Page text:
I must admit I’ve had a fascination with cover bands since high school, when I read a chapter of Chuck Klosterman’s Sex, Drugs and Cocoa Puffs that hilariously and thoughtfully dissects a Guns N’ Roses cover band. It suggested that the guys in that particular cover band were more attracted to the rock star lifestyle than they were in actually commemorating Guns N’ Roses. It seemed almost unfathomable that that would be the case with North American Scum; James Murphy and his merry bunch of collaborators were known for the music they made behind the scenes and the shows they put on onstage, not their offstage exploits. Before the show began, I found myself thinking a lot about what it was, then, that motivated this particular group – a hodgepodge of musicians from Digital Tape Machine, Cosby Sweater, and Spare Parts – to recreate the LCD Soundsystem experience.

But once it started, all attempts at deep hypotheses vanished, because I realized that the band was there for the same reason that I was really there: These guys love the music of LCD Soundsystem. It obviously wasn’t about nostalgia or any vicarious desire; it was simply about passion. Better yet, North American Scum proved to be fantastic LCD Soundsystem imitators. Well, imitating might not be the right word – they’re not Rain – they imitated a sound rather than a look, but they did so well. Each member played their respective part in capturing LCD Soundsystem’s distinct sound. Joe Hettinga (Digital Tape Machine) provided keyboards and backing vocals; Marcus Rezak (Digital Tape Machine) played guitar; Colin Scott (Spare Parts) played bass; Nick Gerlach (Cosby Sweater) filled multiple roles, including keyboards, EWI and percussion; and new Cosby Sweater drummer Jeff Peterson handled the drums. The most impressive, however, was the lead singer, David Embry of Cosby Sweater, and really, he had to be if the project was going to work. James Murphy was a singular talent whom I knew would be difficult to emulate, but Embry did his absolute best impression, opening with the defiant taunting of “You Wanted A Hit” and nimbly alternating between crooning, groaning, screaming and sing talking his way through each hit as the band boldly zigzagged through LCD’s proudly strange discography. From the repetitive charms of “Yeah (Crass Version)” and “Us V Them” to the quiet-sing-along-turns-dance-party vibes of “Dance Yrself Clean” to the delirious social satire of the band’s namesake, North American Scum hit a good portion of the highlights.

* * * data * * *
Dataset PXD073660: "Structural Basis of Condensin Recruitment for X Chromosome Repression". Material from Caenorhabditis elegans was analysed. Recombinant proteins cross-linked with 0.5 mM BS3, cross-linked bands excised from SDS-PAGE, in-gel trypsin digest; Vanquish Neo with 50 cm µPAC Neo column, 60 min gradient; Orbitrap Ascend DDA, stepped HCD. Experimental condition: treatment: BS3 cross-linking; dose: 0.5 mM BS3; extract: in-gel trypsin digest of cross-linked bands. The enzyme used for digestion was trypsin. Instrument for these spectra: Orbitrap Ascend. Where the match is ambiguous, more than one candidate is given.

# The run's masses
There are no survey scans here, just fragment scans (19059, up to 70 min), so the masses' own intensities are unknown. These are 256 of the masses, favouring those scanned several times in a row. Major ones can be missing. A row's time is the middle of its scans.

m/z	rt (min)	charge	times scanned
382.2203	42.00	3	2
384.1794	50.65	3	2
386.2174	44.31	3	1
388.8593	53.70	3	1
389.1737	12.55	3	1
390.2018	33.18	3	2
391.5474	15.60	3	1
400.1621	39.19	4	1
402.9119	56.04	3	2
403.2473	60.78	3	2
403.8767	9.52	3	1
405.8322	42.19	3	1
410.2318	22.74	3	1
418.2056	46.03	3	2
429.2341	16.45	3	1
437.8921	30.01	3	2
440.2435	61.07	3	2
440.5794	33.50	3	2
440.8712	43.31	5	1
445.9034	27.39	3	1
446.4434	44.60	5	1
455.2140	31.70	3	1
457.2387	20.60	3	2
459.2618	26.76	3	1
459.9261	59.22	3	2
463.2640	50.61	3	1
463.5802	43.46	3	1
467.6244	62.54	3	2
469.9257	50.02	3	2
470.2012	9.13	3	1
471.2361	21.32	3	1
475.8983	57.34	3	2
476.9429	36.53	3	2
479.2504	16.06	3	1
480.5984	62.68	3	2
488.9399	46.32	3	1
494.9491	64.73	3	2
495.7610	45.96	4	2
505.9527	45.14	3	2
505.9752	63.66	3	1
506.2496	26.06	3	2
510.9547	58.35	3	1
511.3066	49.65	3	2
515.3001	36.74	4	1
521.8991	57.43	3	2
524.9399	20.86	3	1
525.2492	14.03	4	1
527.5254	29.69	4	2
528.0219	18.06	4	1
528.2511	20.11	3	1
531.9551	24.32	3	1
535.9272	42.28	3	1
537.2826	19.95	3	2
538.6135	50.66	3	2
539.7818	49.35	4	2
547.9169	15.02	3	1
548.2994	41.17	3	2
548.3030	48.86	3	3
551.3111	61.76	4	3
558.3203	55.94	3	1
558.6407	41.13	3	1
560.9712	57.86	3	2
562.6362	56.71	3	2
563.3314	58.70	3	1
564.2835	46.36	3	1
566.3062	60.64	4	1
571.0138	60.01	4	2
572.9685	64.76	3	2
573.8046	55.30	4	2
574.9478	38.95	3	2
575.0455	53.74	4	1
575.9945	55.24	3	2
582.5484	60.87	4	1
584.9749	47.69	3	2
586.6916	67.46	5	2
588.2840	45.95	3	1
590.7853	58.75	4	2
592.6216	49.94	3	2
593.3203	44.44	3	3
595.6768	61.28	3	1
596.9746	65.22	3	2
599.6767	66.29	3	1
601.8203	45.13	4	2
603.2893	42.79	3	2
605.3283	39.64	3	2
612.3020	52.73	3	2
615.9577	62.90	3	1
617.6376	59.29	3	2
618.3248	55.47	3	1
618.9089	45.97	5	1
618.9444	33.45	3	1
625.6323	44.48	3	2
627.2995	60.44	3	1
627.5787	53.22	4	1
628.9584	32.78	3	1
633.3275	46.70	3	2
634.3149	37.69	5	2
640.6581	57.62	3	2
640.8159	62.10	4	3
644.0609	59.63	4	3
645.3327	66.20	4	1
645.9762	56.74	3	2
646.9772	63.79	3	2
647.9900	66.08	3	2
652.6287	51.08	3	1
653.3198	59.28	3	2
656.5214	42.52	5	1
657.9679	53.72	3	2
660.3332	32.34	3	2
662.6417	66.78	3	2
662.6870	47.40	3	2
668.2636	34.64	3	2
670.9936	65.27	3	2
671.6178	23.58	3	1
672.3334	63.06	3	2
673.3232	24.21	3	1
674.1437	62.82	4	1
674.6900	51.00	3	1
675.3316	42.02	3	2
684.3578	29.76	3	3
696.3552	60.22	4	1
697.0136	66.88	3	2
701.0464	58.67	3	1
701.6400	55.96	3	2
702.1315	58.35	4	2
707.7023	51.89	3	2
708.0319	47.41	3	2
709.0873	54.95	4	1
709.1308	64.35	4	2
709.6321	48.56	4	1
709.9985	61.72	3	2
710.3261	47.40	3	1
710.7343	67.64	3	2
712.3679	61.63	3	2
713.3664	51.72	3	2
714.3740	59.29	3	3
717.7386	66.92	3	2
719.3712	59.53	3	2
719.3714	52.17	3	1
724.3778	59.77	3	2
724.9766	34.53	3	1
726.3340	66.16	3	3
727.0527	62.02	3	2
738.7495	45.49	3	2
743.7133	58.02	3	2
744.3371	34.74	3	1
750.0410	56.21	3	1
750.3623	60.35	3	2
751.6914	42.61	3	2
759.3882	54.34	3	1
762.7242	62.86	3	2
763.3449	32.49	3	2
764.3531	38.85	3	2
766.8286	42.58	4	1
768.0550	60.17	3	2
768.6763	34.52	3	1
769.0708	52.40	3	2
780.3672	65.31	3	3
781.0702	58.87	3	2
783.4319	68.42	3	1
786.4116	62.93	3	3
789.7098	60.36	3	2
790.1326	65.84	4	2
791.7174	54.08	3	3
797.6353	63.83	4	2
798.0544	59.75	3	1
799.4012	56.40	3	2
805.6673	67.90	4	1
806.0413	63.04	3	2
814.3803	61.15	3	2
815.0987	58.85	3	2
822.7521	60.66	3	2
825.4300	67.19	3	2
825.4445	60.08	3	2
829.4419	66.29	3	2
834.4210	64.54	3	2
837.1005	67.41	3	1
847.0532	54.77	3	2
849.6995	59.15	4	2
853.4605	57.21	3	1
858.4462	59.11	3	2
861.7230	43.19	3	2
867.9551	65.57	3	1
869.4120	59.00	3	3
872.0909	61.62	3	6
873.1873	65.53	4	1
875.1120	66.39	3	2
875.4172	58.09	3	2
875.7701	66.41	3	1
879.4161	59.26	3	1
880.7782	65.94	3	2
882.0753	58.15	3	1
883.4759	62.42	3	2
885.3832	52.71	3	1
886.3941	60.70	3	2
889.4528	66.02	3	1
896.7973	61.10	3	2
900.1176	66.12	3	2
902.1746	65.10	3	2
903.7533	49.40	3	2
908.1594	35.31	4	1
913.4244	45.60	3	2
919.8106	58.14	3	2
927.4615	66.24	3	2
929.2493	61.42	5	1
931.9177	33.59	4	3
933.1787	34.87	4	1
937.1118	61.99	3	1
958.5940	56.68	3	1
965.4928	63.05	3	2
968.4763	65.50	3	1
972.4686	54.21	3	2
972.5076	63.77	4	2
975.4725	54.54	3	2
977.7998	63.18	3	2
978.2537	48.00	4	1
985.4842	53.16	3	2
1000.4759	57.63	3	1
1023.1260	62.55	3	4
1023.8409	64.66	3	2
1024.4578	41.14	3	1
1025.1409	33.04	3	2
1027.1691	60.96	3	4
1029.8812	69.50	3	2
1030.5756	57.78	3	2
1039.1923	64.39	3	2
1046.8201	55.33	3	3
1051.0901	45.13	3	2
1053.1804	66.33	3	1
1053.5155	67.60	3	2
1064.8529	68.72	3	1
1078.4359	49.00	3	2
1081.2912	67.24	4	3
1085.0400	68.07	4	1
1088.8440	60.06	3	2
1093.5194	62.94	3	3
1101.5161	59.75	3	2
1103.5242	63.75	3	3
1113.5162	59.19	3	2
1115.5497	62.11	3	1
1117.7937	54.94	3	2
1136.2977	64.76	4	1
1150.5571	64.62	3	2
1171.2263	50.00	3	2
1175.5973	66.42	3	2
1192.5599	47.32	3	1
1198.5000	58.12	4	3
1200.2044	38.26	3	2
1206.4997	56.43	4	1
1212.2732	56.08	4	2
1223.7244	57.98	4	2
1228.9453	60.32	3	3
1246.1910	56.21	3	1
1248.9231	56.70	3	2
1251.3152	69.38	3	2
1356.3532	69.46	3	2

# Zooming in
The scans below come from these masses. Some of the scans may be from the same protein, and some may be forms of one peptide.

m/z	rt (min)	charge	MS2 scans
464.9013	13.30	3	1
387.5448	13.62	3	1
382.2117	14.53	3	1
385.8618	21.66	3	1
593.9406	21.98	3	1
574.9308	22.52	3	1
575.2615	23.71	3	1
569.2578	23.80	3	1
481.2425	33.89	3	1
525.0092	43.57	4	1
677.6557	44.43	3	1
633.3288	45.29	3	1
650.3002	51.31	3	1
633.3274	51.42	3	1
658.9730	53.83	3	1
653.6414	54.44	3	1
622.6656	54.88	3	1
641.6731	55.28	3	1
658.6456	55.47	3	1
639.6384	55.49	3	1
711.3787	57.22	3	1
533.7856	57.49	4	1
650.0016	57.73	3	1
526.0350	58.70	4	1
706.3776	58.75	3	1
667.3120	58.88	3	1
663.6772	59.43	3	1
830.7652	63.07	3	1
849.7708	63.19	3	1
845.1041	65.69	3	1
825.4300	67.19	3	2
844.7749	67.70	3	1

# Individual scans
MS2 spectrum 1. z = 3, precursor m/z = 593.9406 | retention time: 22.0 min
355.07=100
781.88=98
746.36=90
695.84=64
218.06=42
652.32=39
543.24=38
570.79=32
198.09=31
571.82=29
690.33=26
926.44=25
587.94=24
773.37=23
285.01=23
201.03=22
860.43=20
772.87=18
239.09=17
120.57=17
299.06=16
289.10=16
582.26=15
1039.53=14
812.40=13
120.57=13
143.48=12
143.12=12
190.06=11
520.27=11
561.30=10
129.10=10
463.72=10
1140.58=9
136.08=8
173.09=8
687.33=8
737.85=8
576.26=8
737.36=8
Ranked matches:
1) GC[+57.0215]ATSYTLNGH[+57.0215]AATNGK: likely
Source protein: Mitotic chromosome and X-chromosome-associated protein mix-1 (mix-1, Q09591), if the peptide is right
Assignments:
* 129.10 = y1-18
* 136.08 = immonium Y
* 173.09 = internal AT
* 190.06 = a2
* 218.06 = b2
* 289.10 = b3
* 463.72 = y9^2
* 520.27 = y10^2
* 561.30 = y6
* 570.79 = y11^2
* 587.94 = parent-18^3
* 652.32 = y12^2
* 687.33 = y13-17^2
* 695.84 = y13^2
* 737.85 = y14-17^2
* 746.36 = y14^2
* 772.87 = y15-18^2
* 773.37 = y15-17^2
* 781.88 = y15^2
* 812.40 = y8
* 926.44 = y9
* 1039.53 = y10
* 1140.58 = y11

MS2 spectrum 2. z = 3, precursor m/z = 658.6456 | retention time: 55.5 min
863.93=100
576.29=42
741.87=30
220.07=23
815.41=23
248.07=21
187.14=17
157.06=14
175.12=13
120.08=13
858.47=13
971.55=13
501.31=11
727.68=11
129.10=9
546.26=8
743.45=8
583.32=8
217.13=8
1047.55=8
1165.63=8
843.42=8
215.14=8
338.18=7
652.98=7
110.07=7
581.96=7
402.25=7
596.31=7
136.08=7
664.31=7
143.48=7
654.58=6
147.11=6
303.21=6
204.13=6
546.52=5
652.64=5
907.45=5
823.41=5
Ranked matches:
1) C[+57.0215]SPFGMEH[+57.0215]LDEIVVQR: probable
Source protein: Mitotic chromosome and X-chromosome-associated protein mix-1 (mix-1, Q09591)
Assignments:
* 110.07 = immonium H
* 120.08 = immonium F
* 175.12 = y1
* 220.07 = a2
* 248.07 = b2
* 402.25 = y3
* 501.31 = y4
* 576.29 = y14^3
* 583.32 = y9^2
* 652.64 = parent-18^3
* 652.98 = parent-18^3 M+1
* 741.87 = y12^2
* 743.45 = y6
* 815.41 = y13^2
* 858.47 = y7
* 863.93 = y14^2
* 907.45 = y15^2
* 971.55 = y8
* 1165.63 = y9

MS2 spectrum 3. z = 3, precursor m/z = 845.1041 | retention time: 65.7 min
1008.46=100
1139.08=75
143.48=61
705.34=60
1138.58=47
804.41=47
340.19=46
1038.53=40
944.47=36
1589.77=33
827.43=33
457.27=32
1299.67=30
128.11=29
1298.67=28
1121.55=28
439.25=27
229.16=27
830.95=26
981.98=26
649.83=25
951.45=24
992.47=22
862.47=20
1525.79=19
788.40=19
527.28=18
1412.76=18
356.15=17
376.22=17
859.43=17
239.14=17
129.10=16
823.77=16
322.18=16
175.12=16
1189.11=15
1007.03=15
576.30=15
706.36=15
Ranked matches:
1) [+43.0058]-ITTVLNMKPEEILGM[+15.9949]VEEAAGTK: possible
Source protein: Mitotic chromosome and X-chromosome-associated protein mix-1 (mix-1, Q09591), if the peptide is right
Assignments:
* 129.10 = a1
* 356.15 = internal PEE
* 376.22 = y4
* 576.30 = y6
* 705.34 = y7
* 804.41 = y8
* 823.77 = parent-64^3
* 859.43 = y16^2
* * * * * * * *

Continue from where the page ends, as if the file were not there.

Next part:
Looking out at the crowd, I saw a mixture of young people who had been there since the beginning of the show, obviously hardcore LCD enthusiasts and a large portion of people who just really, really liked to dance. Fists pumped, arms waved, and bodies moved in manners both coordinated and erratic. I saw human beings jumping up and down, bros inexplicably shoving each other and girls elegantly twirling hula-hoops alike, but all of whom had in some way been touched by a band that has been deceased for over three years.

Throughout Shut Up and Play the Hits, pop culture writer and thinker Chuck Klosterman (fitting, I know) interviews James Murphy, asking probing questions about the interiority of the band, Murphy, and his decision to willingly close this chapter of his life. Near the end, Murphy reveals that he’s cognizant that walking away could be a mistake, and moreover, that it could be his and the band’s greatest failure. Three years later, it’s hard to tell if ending LCD Soundsystem was a bad idea or not. Witnessing people live it up in their memory was a cool experience, but I don’t think it was one that could answer that question. Perhaps we’ll never know. But the fact that we’re still contemplating it or that we ever contemplated it at all is kind of ironic in itself. Murphy never set out to make LCD Soundsytem into a band that people wanted to see go on forever. This is a man who never even wanted to be in a big touring band in the first place; he just wanted to make music and create distinctly personal art. Leave a mark, a stain.

When the people in the audience joined North American Scum onstage as they closed their show with “All My Friends,” and I felt myself getting goosebumps, it was quite clear that they had. The band is no more, but this is still happening.

LCD Last SHOW

Blake Baxter is a native of Illinois and a 2013 graduate of Eureka College. He’s currently writes about television for Voice of TV, and previously covered the Carolina Panthers for Football.com during the 2013 season, as well as college basketball for ESPN Louisville during the 2012-13 season. Additionally, he’s written about sports, pop culture and politics for Yahoo Sports, Yahoo Voices,The College FixThe Wine and Cheese Crowd and an assortment of newspapers. Blake works in the communication and marketing field for Technical Solutions & Services, but aspires to write full-time in the near future.